From Romantic To Mature Love: Giving Up Your Unrealistic Romantic Beliefs

Almost all couples start with a sharing romantic love.

Romantic love that sees the partner as a perfect match, as being “just the right one”, as being magically connected.  This is a heady and exhilarating time.

The hope of romantic love is that it will last a lifetime. It never does, although elements of it can be revived throughout a lifetime of mature intimacy with your partner.

The first time most couples run into difficulty is at the end of the Romantic phase, when they each feel disillusioned. The illusion of the romantic attraction falls away, and each partner is left with the reality of living with another human being with their own desires, wants, flaws, and demands. Dealing with this reality demands a truly mature approach. Childhood beliefs about love must be put aside or the relationship flounders.

The transition out of the Romantic love into mature intimacy is often a painful time of withdrawal, distancing, blaming, and even affairs.

Beliefs that might have been adaptive and nourishing for the couple during the Romantic phase,  quickly become destructive of intimacy as the couple necessarily attempts the move into the mature loving.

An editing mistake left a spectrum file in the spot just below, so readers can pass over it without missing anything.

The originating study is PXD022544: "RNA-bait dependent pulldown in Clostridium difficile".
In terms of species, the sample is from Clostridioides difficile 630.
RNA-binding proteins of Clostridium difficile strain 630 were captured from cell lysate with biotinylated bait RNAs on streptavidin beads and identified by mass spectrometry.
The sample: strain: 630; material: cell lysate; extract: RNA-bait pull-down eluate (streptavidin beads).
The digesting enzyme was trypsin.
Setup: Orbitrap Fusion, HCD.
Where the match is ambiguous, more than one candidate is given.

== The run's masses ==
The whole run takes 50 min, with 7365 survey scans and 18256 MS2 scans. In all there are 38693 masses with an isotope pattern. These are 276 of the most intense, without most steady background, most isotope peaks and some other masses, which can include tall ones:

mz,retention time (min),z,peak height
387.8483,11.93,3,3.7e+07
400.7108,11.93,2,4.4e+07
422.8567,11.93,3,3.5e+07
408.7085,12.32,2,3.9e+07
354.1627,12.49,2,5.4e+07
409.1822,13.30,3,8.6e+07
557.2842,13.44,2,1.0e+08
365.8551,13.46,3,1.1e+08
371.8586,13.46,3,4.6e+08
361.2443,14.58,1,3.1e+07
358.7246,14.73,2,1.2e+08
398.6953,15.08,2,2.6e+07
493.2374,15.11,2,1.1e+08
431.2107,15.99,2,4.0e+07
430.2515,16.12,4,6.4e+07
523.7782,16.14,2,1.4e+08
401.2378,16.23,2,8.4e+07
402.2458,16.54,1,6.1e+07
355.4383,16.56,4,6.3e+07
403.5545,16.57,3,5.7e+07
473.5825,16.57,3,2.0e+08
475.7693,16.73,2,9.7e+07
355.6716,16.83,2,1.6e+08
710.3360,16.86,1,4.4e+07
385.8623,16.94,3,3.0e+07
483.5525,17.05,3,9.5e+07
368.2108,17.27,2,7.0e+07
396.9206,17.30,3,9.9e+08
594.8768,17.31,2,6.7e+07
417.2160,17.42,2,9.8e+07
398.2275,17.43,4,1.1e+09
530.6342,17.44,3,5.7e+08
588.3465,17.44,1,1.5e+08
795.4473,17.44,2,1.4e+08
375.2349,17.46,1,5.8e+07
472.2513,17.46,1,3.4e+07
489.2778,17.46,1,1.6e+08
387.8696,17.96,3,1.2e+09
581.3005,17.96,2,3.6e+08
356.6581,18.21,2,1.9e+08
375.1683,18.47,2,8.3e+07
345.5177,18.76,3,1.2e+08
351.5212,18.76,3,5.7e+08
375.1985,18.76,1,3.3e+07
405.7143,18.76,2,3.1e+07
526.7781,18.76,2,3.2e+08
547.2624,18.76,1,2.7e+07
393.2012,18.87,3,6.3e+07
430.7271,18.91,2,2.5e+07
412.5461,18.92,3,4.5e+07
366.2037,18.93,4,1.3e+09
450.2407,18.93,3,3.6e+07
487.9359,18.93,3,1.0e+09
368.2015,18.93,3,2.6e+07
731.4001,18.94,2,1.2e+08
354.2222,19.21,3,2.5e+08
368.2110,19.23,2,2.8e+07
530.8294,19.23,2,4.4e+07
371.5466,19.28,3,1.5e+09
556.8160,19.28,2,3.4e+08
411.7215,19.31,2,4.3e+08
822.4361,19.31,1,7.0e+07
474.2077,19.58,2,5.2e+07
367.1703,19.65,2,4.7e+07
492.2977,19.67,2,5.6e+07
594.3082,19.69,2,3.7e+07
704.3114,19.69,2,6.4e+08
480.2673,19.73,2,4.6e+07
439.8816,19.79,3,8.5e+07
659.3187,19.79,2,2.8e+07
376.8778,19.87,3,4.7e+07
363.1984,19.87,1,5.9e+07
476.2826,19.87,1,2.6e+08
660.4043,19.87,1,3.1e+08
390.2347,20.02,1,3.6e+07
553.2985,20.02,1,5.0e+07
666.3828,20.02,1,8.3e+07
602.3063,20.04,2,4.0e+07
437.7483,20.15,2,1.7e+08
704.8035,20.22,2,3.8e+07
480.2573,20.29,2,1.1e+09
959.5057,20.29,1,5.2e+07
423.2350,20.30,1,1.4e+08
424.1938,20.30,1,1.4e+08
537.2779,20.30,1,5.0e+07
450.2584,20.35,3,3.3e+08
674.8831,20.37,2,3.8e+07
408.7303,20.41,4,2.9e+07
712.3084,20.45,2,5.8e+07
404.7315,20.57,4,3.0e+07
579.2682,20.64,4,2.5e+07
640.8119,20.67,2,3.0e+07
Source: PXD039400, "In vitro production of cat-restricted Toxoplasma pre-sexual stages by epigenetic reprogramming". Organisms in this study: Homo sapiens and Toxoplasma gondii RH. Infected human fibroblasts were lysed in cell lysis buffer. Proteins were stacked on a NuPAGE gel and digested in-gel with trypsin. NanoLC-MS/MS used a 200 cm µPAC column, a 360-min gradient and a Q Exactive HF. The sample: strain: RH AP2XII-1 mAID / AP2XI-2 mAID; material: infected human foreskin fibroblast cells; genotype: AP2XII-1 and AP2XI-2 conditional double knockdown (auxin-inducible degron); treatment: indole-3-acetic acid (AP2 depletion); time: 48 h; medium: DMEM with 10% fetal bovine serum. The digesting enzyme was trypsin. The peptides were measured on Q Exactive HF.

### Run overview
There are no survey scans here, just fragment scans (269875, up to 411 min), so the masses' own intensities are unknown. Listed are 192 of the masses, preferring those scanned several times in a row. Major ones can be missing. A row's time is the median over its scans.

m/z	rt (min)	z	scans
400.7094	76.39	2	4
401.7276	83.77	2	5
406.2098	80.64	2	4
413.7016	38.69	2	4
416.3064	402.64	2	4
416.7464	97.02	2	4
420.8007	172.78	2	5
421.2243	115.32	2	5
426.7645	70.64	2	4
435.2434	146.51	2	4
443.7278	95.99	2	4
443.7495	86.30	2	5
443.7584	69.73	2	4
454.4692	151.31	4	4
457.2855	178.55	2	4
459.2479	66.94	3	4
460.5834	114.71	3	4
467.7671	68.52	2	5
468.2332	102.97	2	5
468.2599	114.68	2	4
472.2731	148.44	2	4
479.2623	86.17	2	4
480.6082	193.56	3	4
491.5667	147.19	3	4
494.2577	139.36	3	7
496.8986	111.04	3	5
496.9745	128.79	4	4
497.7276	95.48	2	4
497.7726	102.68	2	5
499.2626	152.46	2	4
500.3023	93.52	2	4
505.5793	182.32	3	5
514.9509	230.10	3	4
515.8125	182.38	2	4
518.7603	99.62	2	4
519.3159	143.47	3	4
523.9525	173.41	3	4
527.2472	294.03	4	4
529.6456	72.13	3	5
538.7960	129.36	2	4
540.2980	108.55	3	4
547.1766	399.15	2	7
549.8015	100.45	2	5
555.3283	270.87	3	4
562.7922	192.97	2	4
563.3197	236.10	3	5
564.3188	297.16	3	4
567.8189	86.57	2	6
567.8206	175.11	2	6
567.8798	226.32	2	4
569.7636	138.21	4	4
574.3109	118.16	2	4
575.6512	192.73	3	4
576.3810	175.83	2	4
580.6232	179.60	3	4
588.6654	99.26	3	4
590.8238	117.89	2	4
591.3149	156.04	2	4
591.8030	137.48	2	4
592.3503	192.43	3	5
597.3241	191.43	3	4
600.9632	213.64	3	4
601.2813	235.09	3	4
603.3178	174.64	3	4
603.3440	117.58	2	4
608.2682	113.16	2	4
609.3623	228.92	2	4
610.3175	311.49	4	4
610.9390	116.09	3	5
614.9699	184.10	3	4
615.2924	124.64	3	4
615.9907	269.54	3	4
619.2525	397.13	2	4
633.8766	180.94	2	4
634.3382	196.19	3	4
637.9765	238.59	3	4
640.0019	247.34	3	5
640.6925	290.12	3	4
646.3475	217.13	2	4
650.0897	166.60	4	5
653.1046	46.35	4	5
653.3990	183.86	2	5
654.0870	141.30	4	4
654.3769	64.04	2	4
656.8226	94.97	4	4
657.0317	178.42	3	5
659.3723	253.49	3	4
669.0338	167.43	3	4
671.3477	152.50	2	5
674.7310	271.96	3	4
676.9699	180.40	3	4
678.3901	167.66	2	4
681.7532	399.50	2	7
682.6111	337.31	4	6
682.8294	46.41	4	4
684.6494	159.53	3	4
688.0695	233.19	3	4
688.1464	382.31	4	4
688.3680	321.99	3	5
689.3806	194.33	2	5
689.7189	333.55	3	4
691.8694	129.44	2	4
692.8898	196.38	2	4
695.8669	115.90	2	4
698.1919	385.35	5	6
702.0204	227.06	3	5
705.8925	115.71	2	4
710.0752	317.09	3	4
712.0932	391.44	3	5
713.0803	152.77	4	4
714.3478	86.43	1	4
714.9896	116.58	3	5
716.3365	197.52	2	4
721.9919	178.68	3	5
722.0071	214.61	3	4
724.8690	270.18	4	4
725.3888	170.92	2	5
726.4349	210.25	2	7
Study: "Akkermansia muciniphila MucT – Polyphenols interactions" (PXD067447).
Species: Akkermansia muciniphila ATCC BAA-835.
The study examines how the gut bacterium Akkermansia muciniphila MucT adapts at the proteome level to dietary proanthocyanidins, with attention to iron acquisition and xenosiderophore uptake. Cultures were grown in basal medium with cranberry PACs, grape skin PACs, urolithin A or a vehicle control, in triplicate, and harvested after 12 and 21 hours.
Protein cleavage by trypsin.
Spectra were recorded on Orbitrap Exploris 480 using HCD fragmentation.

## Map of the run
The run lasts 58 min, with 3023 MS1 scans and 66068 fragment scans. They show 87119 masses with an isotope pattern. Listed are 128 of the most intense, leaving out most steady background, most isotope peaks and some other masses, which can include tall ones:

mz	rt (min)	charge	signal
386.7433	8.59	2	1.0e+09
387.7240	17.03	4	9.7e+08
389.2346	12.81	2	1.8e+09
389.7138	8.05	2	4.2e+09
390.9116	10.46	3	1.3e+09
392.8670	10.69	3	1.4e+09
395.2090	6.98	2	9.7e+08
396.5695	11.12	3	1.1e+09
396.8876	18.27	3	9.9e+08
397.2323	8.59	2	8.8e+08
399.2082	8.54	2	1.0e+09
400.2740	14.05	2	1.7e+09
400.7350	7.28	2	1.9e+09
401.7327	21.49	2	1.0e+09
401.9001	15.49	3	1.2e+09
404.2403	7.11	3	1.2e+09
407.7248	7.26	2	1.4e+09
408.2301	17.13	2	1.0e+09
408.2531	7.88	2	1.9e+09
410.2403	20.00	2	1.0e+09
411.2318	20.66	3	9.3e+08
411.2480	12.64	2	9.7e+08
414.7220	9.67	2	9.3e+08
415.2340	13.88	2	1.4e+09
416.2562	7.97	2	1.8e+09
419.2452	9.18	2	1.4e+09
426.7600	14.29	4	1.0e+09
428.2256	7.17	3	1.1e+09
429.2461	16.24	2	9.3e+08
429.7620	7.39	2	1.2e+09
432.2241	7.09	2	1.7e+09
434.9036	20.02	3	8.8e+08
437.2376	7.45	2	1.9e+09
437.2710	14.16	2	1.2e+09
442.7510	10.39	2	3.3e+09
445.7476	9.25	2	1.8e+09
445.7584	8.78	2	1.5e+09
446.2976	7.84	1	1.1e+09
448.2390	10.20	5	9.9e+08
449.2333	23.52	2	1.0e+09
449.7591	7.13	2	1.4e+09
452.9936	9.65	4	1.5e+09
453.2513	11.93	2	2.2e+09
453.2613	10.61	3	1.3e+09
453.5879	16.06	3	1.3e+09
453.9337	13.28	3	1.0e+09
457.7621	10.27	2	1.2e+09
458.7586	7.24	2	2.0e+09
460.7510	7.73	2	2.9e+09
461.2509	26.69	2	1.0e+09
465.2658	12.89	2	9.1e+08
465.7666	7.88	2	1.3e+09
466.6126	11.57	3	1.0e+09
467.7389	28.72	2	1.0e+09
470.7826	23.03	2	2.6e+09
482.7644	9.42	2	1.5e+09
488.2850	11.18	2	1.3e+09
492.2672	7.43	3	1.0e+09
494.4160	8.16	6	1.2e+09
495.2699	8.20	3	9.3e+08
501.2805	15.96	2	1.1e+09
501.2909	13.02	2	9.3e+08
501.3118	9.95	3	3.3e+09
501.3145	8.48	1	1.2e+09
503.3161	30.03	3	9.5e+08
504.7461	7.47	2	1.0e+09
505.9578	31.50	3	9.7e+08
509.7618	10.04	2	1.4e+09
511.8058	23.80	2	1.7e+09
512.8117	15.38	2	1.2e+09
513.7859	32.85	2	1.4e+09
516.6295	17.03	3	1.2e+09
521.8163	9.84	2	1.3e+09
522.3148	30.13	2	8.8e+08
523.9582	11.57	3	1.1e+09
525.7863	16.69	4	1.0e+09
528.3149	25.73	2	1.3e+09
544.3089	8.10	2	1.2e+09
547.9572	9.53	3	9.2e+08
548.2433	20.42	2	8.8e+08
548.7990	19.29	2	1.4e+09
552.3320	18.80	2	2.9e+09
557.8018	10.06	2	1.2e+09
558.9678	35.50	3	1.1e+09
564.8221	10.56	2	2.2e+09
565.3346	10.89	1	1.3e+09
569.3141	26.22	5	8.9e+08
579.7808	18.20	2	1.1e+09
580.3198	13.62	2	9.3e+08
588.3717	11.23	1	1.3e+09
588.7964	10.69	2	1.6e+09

Janice Spring, in her book After The Affair,  gives a good list of beliefs that are often helpful and nourishing during the Romantic phase, but which quickly become destructive as couples move on:

Unrealistic Expectations About Love and Marriage

  • My partner and I should feel a deep, unspoken bond at all times.
  • My partner should be able to anticipate my needs.
  • I shouldn’t have to work for love.
  • I shouldn’t have to work to be trusted.
  • I deserve to be loved.
  • The chemistry is either right or wrong, it is there or it isn’t.
  • My partner should love me unconditionally.
  • My partner should be emotionally available to me whenever I need him or her.
  • Love is a feeling that can’t be forced or manufactured. It either exists or it doesn’t.
  • A good marriage is free of conflict.
  • If I’m not happy in my relationship, it’s my partner’s fault.
  • We shouldn’t have to work at feeling sexual desire for each other; it should come naturally or not at all
  • When passion dies, so does the relationship.

Check to see if you are holding any of these beliefs. For most of us, some of these beliefs linger on.  Ask yourself  how changing these beliefs might help you become more intimate.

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